The Role of the Weather, Water, and Climate Enterprise in the Proposed SEC Rule on Climate-Related Disclosures

John E. Ten Hoeve Weather Program Office, National Oceanic and Atmospheric Administration, Silver Spring, Maryland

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© 2022 American Meteorological Society. For information regarding reuse of this content and general copyright information, consult the AMS Copyright Policy (

Ten Hoeve is a member of the American Meteorological Society’s Board on Economic Enterprise Development.


© 2022 American Meteorological Society. For information regarding reuse of this content and general copyright information, consult the AMS Copyright Policy (

Ten Hoeve is a member of the American Meteorological Society’s Board on Economic Enterprise Development.


The Securities and Exchange Commission (SEC) recently proposed a new rule requiring routine climate change disclosures from all publicly traded companies, beginning in fiscal year 2023 for the largest filers ( Similar to other disclosures required by the SEC, the purpose of the rule is to ensure companies are transparent about climate risks and other information that are “material” to their business. A matter is material if there is a substantial likelihood that a reasonable investor would consider it important when determining whether to buy or sell securities or how to vote.

This proposed rule would compel climate-related disclosures and set standards for how climate-related disclosures are calculated. It would require registrants to disclose a wide range of information including “physical” and “transition” risks, financial impacts due to climate change and extreme weather, and current and projected direct and indirect greenhouse gas emissions. “Physical risks” are defined as acute and chronic risks to a company’s assets, operations, and costs due to extreme weather, whereas “transition risks” are risks to a company’s business model due to transitions to lower carbon products, practices, and services. More specifically, the proposed rule requires detailed information about the properties, processes, or operations subject to physical risks over the short, medium, and long term, in some cases down to the zip code, and requires the use of scenario analyses to assess quantitatively and qualitatively how possible future climate scenarios may impact a registrant’s operations, business strategy, and financial statements over time.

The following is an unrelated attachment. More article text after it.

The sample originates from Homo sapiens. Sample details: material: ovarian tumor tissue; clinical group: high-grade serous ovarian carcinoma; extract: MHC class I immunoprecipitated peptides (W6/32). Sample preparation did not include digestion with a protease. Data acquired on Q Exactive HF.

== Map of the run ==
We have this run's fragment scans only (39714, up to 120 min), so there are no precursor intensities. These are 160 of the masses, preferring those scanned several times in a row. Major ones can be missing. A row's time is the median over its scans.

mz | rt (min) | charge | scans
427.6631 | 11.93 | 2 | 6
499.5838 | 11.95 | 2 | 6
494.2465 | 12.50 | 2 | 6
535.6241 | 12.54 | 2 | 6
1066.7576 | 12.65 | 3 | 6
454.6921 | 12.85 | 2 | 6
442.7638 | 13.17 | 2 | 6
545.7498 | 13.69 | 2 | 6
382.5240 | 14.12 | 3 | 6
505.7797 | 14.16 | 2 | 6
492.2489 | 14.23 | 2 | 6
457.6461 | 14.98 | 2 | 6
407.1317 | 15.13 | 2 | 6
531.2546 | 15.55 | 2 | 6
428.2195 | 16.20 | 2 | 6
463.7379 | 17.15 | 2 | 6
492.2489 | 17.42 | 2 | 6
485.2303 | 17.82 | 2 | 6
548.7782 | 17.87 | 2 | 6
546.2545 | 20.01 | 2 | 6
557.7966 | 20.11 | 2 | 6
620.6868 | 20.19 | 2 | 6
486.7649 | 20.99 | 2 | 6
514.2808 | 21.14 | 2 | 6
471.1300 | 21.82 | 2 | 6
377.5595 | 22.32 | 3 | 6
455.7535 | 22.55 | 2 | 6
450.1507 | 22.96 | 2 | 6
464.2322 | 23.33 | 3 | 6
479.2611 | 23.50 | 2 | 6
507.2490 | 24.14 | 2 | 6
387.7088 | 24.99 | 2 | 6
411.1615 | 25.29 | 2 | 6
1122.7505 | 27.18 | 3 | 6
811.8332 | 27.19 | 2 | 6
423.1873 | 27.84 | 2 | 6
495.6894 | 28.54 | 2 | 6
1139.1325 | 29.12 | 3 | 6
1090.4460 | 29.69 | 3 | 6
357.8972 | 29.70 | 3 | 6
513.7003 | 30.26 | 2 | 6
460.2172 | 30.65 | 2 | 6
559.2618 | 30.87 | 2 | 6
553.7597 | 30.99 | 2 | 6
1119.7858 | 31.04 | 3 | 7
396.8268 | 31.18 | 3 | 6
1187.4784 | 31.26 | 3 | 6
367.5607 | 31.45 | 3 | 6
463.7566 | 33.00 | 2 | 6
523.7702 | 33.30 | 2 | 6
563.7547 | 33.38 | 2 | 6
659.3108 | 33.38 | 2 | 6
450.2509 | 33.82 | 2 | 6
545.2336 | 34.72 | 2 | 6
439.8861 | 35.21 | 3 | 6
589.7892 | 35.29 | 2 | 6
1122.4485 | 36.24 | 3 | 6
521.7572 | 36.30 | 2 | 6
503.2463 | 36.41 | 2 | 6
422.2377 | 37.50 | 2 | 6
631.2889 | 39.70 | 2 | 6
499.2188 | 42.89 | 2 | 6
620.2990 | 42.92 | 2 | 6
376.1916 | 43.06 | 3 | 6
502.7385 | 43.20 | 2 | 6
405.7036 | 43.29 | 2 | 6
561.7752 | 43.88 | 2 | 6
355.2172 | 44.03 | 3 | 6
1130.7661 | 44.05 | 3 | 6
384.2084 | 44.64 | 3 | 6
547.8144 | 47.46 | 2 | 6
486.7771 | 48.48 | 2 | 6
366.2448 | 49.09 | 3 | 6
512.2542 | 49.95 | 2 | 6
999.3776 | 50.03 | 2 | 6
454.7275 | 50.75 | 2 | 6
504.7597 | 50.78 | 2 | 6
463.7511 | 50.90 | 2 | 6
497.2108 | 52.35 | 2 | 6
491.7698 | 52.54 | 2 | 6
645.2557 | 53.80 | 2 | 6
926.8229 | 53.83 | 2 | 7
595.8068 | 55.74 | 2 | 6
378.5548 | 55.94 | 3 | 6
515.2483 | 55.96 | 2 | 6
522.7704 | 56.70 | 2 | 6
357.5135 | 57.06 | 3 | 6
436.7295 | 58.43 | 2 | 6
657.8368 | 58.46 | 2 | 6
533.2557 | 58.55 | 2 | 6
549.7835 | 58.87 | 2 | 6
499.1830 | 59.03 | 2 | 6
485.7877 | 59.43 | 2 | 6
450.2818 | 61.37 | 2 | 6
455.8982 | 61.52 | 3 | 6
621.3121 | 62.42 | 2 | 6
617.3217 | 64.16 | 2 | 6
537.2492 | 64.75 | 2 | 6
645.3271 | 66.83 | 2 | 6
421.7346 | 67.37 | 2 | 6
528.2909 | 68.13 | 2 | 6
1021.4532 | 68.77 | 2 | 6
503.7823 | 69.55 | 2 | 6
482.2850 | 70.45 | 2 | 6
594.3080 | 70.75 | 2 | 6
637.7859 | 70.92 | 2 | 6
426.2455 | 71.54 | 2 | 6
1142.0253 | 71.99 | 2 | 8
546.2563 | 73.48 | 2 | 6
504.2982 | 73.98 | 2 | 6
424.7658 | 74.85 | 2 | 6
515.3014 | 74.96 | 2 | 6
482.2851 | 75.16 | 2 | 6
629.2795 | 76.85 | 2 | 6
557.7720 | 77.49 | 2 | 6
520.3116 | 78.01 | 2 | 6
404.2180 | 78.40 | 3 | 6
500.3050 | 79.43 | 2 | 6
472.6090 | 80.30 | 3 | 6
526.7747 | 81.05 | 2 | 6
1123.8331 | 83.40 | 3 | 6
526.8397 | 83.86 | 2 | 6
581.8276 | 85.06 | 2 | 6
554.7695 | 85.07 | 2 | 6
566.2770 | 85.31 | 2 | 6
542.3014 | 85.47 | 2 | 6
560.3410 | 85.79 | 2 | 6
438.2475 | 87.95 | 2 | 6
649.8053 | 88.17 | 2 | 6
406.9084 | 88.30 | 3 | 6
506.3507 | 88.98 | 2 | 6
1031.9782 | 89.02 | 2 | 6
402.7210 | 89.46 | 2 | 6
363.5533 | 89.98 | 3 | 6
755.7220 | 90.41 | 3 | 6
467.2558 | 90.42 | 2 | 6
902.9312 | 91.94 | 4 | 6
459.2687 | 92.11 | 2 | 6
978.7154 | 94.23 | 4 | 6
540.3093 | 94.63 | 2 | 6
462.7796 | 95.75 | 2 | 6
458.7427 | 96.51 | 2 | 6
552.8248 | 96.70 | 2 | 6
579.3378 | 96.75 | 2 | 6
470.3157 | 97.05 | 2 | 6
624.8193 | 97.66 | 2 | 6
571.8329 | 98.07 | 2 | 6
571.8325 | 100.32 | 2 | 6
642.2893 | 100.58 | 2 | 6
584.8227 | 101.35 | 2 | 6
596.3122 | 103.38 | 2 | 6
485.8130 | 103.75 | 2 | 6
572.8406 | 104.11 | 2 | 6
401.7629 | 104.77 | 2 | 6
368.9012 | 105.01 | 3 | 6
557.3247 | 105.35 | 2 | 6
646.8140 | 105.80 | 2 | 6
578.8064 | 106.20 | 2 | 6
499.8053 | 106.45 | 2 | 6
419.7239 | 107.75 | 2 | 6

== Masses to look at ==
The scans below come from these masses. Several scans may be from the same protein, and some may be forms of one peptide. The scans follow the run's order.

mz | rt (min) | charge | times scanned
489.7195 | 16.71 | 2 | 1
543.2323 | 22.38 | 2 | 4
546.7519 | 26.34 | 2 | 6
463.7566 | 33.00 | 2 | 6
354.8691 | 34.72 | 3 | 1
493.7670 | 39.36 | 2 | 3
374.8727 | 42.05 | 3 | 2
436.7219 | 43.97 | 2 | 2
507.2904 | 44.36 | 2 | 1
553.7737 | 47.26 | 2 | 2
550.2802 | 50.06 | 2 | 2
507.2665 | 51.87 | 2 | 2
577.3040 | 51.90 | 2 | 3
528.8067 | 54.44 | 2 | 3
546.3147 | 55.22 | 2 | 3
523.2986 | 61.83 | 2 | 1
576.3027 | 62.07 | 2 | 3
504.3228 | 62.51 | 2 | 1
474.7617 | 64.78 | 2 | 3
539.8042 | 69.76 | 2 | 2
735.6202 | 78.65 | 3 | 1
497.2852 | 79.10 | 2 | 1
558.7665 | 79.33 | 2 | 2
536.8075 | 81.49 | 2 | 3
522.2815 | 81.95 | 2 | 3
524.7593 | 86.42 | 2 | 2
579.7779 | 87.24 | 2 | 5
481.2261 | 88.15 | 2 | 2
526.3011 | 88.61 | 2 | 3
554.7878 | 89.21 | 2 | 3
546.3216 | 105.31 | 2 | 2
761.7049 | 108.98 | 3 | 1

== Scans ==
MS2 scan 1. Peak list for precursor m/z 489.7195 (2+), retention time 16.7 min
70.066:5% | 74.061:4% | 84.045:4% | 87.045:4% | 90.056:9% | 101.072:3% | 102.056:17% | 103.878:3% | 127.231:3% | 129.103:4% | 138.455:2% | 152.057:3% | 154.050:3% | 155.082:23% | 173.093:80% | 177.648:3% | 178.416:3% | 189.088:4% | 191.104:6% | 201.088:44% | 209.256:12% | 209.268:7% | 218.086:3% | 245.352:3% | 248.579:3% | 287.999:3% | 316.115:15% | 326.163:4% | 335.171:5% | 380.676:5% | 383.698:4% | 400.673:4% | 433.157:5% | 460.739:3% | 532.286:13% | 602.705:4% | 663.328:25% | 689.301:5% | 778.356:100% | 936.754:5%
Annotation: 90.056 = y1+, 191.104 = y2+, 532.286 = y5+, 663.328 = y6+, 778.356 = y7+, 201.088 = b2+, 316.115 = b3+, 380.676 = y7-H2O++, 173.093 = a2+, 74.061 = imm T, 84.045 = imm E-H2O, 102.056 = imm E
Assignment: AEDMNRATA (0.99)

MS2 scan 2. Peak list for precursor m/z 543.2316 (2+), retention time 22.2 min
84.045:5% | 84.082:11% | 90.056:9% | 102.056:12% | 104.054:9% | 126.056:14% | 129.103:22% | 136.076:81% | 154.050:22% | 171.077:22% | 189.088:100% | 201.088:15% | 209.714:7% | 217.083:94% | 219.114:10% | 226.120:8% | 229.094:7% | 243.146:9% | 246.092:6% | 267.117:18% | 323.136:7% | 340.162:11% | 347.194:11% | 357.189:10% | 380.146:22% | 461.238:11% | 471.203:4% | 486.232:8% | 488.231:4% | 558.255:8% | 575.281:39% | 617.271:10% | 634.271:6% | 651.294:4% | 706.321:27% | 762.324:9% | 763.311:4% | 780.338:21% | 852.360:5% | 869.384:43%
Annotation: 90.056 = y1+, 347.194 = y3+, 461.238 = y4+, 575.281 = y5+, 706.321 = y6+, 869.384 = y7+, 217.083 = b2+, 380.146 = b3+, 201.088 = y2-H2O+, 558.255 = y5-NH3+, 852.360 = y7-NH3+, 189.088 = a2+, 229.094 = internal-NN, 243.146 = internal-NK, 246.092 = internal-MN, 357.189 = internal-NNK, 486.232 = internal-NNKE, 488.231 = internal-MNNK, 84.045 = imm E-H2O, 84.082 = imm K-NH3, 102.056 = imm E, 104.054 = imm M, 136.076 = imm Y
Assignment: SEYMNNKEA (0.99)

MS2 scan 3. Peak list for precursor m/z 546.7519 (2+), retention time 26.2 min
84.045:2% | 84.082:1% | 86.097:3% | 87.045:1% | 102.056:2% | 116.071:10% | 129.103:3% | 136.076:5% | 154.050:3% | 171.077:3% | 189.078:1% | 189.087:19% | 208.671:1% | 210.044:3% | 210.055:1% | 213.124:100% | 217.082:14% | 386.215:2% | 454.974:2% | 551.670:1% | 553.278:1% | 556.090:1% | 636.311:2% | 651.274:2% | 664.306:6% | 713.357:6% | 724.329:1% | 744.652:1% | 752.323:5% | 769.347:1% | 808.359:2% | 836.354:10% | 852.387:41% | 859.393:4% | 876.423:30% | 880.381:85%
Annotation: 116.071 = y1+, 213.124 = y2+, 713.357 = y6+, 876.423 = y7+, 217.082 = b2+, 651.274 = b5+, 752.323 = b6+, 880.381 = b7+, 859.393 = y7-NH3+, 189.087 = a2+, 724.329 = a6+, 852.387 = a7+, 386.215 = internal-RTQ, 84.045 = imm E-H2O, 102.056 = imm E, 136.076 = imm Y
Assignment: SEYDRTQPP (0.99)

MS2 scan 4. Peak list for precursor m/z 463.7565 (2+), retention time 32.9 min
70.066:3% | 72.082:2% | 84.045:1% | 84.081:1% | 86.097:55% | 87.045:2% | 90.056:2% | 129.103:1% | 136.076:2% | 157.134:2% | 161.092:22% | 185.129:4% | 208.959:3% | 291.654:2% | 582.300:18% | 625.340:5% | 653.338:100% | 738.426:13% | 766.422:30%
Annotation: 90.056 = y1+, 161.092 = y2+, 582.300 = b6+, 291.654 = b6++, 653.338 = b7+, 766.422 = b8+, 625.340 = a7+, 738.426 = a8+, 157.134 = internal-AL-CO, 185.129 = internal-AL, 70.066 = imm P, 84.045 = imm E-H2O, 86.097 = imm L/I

Many companies already disclose some climate-related risks voluntarily through the Task Force on Climate Related Financial Disclosures (TCFD; or through existing SEC rules that require disclosures of all material risks. Yet, existing guidance through the SEC and TCFD is quite broad and is often inconsistently applied across companies. A mandate of the proposed SEC rule is to improve the “consistency, comparability, and reliability” of climate-related disclosures across companies by standardizing requirements, approaches, and methodologies. The climate consulting industry is projected to dramatically expand in part due to these new disclosure requirements. For instance, Deloitte recently announced a $1 billion investment in their sustainability and climate practice (, and many climate services firms have been acquired in the last few years by larger companies.